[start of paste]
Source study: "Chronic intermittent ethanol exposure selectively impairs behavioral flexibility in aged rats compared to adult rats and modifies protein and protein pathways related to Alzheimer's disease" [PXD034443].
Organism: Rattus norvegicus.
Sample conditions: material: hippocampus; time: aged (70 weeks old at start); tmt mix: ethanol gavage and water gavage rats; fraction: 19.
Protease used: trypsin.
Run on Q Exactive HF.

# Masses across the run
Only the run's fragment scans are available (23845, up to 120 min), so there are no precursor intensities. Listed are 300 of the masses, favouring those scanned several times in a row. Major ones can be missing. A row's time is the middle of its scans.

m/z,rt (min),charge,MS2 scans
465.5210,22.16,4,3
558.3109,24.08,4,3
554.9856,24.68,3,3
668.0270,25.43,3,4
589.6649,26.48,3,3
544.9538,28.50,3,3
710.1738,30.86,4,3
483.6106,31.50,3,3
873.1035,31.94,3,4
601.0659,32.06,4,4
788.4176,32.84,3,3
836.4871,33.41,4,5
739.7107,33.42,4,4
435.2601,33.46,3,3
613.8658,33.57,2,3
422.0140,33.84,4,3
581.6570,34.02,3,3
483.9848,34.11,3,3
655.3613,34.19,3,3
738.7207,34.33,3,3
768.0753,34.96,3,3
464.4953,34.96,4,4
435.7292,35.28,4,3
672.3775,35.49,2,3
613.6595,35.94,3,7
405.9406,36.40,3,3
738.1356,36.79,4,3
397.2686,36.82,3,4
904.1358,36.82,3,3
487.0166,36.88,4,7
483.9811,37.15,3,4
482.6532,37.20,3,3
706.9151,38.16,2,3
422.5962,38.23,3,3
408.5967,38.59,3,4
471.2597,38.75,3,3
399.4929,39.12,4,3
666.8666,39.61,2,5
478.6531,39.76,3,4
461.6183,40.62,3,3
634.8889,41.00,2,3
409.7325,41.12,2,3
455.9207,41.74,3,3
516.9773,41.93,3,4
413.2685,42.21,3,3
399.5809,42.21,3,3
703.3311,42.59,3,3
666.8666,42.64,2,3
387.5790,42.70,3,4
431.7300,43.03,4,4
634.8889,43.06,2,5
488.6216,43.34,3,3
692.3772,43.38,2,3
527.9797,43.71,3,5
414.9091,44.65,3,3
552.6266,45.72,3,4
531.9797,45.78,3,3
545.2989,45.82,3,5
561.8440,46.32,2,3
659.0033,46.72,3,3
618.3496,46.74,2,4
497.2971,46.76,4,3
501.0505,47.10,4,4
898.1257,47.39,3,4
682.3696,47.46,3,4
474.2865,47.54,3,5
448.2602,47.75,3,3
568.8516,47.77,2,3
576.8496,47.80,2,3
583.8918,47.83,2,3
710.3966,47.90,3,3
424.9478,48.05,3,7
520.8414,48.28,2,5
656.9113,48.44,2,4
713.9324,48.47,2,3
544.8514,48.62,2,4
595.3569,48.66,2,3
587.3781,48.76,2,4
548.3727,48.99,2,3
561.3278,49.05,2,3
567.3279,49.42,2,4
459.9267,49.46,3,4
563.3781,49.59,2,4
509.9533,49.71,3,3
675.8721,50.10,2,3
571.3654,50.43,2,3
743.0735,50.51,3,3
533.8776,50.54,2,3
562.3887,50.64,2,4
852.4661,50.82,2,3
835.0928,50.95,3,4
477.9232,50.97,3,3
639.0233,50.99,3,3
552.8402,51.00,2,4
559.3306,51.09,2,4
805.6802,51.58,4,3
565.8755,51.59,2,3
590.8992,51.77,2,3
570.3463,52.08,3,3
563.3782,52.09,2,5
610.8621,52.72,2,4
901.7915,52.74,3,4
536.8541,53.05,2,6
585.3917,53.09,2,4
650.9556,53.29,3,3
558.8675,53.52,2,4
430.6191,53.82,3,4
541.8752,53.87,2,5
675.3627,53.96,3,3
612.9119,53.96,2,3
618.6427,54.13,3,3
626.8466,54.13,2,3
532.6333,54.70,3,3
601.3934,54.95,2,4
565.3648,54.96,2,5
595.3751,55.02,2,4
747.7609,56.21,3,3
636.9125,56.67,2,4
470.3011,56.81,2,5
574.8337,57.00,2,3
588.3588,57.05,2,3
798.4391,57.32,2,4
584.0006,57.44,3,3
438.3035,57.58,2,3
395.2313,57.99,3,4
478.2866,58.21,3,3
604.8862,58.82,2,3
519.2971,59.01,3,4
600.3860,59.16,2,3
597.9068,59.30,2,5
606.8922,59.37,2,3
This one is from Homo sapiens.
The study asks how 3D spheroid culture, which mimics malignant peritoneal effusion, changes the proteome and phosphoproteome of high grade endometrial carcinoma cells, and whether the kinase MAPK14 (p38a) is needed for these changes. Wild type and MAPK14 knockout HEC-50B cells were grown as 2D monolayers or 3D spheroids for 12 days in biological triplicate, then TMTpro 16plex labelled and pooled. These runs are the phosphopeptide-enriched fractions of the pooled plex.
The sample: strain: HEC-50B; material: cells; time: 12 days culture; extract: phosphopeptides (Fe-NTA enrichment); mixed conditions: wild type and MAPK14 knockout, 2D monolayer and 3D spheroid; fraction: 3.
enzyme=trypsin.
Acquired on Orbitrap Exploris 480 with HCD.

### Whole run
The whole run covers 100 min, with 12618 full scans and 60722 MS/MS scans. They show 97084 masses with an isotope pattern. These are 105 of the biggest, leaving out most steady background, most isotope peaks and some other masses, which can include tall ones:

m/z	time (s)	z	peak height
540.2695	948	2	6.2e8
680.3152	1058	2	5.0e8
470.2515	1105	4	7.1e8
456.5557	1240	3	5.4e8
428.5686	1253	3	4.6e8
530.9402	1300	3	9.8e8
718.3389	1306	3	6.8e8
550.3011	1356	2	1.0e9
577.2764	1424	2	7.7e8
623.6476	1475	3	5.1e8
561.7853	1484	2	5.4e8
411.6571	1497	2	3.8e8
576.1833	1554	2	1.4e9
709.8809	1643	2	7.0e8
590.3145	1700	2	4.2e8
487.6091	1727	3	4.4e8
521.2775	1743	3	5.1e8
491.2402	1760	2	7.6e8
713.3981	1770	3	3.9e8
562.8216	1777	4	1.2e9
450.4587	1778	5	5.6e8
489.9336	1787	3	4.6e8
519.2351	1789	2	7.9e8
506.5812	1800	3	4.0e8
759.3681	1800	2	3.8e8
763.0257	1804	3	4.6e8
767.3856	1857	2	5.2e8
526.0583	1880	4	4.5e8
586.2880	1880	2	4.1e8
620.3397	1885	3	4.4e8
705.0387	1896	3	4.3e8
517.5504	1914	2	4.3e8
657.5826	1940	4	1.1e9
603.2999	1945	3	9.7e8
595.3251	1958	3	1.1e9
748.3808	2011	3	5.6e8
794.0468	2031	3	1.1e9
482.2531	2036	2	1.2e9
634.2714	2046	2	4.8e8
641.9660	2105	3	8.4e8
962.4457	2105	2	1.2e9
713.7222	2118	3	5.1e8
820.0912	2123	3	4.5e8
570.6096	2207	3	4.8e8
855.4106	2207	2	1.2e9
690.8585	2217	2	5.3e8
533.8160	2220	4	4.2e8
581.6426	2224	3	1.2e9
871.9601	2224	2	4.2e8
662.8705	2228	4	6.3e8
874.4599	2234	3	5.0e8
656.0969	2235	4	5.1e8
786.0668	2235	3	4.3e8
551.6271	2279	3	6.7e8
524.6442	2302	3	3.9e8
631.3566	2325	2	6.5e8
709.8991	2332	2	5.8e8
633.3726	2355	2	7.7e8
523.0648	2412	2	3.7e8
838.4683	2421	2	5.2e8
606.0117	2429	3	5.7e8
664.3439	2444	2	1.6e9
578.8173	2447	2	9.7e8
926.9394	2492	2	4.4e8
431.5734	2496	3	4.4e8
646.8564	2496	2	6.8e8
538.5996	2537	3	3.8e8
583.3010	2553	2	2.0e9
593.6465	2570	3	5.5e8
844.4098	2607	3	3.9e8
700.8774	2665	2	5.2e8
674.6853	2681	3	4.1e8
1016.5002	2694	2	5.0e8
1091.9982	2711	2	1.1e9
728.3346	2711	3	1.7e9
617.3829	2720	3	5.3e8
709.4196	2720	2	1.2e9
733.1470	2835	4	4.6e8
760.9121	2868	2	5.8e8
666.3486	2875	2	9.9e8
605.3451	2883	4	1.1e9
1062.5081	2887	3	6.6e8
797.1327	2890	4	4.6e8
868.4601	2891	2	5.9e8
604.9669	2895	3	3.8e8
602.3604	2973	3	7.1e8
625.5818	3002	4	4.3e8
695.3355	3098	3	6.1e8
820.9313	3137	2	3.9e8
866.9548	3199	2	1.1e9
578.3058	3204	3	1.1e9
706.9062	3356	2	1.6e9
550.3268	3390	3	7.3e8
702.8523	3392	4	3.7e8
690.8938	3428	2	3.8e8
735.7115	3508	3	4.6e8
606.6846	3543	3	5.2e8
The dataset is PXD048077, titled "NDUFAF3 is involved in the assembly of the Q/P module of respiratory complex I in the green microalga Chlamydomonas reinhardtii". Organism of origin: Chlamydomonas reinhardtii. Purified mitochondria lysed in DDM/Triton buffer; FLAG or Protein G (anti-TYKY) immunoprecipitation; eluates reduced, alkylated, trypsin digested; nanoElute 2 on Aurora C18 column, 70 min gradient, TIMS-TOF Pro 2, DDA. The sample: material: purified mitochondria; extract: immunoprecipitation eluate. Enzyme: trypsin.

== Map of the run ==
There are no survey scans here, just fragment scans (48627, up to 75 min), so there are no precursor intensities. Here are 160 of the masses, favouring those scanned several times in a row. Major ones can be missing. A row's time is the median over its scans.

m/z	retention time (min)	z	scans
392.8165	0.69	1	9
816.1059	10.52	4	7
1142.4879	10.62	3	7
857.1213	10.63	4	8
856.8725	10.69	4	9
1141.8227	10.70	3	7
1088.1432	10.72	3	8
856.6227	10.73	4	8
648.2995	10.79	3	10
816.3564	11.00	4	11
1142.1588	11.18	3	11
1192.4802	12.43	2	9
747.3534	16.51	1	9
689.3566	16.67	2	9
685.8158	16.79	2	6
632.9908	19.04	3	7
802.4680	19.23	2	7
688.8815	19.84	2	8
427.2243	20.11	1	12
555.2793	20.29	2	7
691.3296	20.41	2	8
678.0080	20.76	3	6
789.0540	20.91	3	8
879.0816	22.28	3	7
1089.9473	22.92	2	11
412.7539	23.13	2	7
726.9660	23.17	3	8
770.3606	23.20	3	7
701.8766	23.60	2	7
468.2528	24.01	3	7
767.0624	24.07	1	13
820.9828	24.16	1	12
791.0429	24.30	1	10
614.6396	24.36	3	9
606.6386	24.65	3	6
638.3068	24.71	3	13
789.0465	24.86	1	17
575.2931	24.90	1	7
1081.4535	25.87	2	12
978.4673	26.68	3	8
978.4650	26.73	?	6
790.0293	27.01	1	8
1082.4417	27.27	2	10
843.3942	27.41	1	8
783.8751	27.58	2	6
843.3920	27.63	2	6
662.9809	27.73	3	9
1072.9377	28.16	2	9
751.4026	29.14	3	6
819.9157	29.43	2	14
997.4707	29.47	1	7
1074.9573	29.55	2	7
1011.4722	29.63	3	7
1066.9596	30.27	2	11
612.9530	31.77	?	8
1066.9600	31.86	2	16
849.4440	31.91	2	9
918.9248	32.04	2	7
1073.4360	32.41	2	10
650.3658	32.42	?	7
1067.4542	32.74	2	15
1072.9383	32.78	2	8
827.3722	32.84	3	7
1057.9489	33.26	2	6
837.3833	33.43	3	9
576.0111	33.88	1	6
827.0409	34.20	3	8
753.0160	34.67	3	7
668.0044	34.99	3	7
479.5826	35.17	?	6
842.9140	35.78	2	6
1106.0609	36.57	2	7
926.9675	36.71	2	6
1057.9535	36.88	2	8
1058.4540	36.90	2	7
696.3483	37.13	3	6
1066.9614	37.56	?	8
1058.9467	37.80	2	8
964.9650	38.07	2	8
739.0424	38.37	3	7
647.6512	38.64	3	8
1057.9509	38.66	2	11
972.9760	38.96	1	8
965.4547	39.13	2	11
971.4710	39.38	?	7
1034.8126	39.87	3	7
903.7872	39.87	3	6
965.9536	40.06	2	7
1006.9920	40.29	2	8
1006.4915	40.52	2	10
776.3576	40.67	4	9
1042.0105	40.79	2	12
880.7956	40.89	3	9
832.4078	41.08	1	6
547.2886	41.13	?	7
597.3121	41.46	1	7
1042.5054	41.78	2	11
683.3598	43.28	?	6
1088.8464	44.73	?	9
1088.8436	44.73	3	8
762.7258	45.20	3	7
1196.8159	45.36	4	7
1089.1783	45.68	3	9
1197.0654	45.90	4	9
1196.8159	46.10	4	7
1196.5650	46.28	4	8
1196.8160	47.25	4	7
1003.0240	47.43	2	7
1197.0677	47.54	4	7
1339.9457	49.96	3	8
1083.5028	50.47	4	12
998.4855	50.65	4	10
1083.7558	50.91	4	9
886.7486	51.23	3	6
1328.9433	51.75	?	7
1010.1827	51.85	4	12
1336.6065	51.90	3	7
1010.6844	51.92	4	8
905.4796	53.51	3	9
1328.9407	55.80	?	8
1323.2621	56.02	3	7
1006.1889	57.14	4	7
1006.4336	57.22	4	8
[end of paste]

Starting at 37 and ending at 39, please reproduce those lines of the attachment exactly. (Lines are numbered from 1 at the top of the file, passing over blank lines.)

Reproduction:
904.1358,36.82,3,3
487.0166,36.88,4,7
483.9811,37.15,3,4